He hoped the vessel, which was "extensively damaged", could return to sea in the next three to four months.
The factory deck of the ship suffered the most damage.
Hazlett said it was a long time to have the boat out of the fleet, but "it's a lot less than having a vessel sink".
TERRIFYING FOR CREW
As a fireball engulfed the boat yesterday, Louise Kissane and 40 other crew members scrambled to their lifeboats amid "terrifying conditions" in icy, rough waters.
The Columbia was 85 kilometres northeast of the Lyttelton heads when a blaze broke out in the fishmeal hold about 5.20am.
After about two hours on deck in wintry conditions, the 41 crew members, who all escaped injury, were forced to brave the choppy waters and climb onto lifeboats after the captain gave the order to abandon ship.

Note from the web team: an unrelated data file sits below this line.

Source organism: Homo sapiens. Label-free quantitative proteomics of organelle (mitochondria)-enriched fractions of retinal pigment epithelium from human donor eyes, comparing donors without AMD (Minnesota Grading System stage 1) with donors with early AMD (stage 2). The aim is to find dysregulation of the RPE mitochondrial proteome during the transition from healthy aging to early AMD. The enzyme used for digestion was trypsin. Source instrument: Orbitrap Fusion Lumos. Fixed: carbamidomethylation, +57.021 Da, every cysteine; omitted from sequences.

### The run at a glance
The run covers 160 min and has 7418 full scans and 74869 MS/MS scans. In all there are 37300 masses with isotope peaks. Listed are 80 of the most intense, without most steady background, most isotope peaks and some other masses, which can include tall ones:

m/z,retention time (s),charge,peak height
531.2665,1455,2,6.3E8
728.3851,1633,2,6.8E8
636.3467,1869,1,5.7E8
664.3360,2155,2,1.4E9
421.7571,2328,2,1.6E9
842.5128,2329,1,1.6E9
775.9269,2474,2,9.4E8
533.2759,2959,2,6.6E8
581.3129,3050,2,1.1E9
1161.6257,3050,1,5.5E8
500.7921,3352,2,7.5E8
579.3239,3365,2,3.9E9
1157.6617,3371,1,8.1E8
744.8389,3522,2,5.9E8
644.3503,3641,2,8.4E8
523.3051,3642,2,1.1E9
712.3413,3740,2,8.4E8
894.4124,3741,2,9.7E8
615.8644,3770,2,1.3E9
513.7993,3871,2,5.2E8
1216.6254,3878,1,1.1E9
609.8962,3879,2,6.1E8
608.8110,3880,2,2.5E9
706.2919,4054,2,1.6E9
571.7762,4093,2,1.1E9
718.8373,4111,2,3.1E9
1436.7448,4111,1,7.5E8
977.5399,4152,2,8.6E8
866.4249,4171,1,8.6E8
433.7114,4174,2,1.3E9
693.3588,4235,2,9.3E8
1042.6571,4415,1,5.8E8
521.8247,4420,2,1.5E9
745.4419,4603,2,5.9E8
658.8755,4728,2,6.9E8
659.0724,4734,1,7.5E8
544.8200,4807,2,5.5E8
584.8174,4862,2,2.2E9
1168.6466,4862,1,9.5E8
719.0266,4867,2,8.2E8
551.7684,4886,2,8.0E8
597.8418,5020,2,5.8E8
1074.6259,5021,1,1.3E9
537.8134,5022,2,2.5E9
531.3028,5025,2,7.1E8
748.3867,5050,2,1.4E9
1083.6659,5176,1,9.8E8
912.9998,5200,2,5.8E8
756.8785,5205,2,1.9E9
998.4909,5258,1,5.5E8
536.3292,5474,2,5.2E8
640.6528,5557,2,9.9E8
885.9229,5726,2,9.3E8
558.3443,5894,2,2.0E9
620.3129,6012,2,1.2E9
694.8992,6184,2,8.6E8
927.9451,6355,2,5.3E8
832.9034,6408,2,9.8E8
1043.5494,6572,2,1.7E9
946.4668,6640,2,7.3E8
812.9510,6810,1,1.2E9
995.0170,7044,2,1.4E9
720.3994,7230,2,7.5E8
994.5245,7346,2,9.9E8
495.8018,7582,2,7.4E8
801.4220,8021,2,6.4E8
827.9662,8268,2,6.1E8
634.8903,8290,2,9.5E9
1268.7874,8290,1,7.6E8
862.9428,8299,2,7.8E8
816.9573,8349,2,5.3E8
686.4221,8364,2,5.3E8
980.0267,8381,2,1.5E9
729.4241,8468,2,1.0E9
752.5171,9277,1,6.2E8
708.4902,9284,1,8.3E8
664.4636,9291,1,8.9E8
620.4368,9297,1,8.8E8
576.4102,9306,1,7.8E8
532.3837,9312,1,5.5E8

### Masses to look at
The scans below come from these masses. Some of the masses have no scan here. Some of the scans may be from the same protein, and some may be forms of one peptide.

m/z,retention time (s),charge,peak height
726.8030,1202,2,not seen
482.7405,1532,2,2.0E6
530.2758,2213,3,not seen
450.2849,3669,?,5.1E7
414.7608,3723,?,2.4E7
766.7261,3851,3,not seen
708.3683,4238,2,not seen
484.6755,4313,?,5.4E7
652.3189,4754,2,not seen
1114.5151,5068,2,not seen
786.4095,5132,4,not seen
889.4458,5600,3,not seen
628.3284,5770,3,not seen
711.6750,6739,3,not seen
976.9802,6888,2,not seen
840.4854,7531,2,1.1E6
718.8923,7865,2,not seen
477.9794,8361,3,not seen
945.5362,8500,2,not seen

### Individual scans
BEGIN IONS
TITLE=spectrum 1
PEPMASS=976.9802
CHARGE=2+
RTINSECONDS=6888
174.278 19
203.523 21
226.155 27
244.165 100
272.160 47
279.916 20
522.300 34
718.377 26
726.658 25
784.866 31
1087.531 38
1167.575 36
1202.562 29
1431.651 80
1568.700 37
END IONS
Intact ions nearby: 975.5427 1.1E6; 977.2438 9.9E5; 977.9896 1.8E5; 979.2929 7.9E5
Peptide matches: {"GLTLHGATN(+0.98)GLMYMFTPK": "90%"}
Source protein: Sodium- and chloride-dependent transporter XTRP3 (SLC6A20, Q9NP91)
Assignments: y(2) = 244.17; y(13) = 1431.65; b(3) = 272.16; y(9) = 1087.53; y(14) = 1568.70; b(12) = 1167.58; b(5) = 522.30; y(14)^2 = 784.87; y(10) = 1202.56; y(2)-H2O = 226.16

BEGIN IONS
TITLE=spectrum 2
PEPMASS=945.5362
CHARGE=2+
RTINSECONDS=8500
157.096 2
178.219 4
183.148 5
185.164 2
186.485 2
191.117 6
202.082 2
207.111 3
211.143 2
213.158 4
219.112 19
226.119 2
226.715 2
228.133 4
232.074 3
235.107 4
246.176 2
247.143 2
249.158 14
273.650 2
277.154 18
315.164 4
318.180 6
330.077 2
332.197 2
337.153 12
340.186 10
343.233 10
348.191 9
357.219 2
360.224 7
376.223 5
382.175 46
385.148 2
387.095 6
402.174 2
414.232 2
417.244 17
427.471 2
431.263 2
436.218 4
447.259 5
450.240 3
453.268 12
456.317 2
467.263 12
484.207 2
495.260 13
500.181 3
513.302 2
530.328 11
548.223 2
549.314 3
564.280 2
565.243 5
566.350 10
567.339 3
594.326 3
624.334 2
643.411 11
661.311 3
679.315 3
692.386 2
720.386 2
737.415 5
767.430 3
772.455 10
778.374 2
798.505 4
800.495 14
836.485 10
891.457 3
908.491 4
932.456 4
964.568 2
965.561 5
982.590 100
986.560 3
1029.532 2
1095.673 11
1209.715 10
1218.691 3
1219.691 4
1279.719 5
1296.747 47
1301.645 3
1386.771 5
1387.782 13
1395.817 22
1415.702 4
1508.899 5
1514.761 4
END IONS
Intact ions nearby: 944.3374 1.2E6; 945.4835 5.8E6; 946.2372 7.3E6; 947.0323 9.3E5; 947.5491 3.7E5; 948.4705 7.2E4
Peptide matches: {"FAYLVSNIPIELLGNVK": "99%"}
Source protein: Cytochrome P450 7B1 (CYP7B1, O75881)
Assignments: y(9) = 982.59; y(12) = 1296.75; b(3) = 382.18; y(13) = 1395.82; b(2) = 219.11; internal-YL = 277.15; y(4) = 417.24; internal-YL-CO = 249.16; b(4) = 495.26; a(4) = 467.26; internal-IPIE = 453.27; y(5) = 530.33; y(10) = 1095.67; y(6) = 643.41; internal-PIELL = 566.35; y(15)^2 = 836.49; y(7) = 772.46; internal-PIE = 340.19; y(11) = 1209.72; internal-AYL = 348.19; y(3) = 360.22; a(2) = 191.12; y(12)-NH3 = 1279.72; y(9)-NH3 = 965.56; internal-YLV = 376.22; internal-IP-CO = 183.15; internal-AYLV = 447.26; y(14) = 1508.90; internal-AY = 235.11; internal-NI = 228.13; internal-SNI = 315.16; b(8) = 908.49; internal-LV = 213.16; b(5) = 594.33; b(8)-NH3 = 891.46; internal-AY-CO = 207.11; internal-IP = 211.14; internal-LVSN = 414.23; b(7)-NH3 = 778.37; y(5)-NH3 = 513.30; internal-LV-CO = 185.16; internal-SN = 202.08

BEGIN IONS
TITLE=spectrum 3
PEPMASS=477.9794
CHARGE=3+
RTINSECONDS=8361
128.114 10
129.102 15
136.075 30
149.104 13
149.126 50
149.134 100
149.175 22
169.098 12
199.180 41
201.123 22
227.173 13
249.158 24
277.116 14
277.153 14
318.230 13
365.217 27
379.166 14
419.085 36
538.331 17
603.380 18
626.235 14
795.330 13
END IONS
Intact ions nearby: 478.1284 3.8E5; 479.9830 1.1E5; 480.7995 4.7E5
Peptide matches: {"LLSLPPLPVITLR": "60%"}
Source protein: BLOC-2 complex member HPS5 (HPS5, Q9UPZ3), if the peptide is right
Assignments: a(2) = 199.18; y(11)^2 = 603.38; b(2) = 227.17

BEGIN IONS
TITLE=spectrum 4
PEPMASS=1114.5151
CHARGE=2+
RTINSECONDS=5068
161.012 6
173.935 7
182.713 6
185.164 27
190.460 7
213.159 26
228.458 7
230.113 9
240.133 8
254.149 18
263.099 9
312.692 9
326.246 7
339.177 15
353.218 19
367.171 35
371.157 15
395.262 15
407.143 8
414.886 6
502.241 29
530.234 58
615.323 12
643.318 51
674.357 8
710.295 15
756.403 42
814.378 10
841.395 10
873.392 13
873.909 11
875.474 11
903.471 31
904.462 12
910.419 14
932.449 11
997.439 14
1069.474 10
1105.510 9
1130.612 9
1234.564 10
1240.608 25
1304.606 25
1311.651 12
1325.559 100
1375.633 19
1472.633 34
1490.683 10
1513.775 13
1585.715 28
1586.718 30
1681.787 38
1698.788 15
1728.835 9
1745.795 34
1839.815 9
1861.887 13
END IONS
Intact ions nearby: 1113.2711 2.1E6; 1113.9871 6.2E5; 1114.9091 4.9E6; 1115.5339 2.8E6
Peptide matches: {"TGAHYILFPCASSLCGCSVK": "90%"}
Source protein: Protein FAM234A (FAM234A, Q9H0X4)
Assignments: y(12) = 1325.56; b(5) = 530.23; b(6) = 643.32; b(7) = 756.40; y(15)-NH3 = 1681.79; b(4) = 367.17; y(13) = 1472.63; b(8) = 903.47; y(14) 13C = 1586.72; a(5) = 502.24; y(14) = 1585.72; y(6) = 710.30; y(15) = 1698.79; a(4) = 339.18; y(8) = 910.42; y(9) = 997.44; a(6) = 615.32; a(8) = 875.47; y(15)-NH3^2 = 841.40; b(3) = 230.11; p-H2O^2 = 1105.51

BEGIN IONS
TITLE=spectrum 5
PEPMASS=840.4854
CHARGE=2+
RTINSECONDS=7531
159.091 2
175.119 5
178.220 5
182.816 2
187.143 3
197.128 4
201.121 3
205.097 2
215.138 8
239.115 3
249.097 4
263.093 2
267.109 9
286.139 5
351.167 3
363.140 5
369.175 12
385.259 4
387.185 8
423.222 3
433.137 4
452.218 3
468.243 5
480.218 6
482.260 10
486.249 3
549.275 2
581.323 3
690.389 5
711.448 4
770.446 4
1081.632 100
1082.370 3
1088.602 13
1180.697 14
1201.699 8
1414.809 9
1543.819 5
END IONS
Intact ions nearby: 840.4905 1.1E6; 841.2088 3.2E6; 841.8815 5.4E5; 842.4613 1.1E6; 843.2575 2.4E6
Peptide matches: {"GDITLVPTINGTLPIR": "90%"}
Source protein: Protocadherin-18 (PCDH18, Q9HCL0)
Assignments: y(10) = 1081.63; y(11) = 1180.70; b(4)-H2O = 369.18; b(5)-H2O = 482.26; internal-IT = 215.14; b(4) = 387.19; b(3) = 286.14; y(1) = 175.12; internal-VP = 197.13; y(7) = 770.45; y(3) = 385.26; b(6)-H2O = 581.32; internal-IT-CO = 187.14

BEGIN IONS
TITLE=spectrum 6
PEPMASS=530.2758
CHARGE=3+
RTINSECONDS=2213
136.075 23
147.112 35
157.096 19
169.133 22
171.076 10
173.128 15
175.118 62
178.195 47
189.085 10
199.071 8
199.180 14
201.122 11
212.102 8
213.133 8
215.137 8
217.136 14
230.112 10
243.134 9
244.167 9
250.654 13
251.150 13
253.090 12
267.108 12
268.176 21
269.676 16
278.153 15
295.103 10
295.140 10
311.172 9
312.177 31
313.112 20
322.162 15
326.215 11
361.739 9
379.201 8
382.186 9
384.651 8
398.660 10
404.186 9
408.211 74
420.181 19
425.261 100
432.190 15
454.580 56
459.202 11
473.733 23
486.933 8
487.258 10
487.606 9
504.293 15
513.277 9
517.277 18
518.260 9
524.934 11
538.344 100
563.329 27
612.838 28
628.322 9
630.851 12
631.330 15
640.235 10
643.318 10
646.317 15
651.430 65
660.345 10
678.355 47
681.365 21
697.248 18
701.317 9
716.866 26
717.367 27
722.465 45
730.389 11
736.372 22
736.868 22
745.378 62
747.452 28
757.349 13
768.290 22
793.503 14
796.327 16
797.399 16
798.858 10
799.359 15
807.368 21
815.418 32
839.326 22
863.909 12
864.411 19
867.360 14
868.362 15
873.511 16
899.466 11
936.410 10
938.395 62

"Imagine climbing down the side of your ship in rough weather . . . It was pretty scary stuff being out in the middle of nowhere with no land in sight and the weather was quite bad," Kissane, a kitchen assistant, told The Press.
Kissane was preparing for her morning shift when the alarms rang out on the 64-metre factory trawler.
"I heard people running overhead. I just grabbed my jacket and my hat and did what we were supposed to do - head to the deck."
Up on deck, it was dark and cold and "a lot of smoke" filled the air.
"It was rough, it was really windy and cold. The captain was really good; he told everyone what to do and made sure everyone was ready. There was a lot of smoke but I didn't really know how bad it was," Kissane said.
The crew huddled on deck for several hours. Kissane said she never imagined they would have to abandon ship.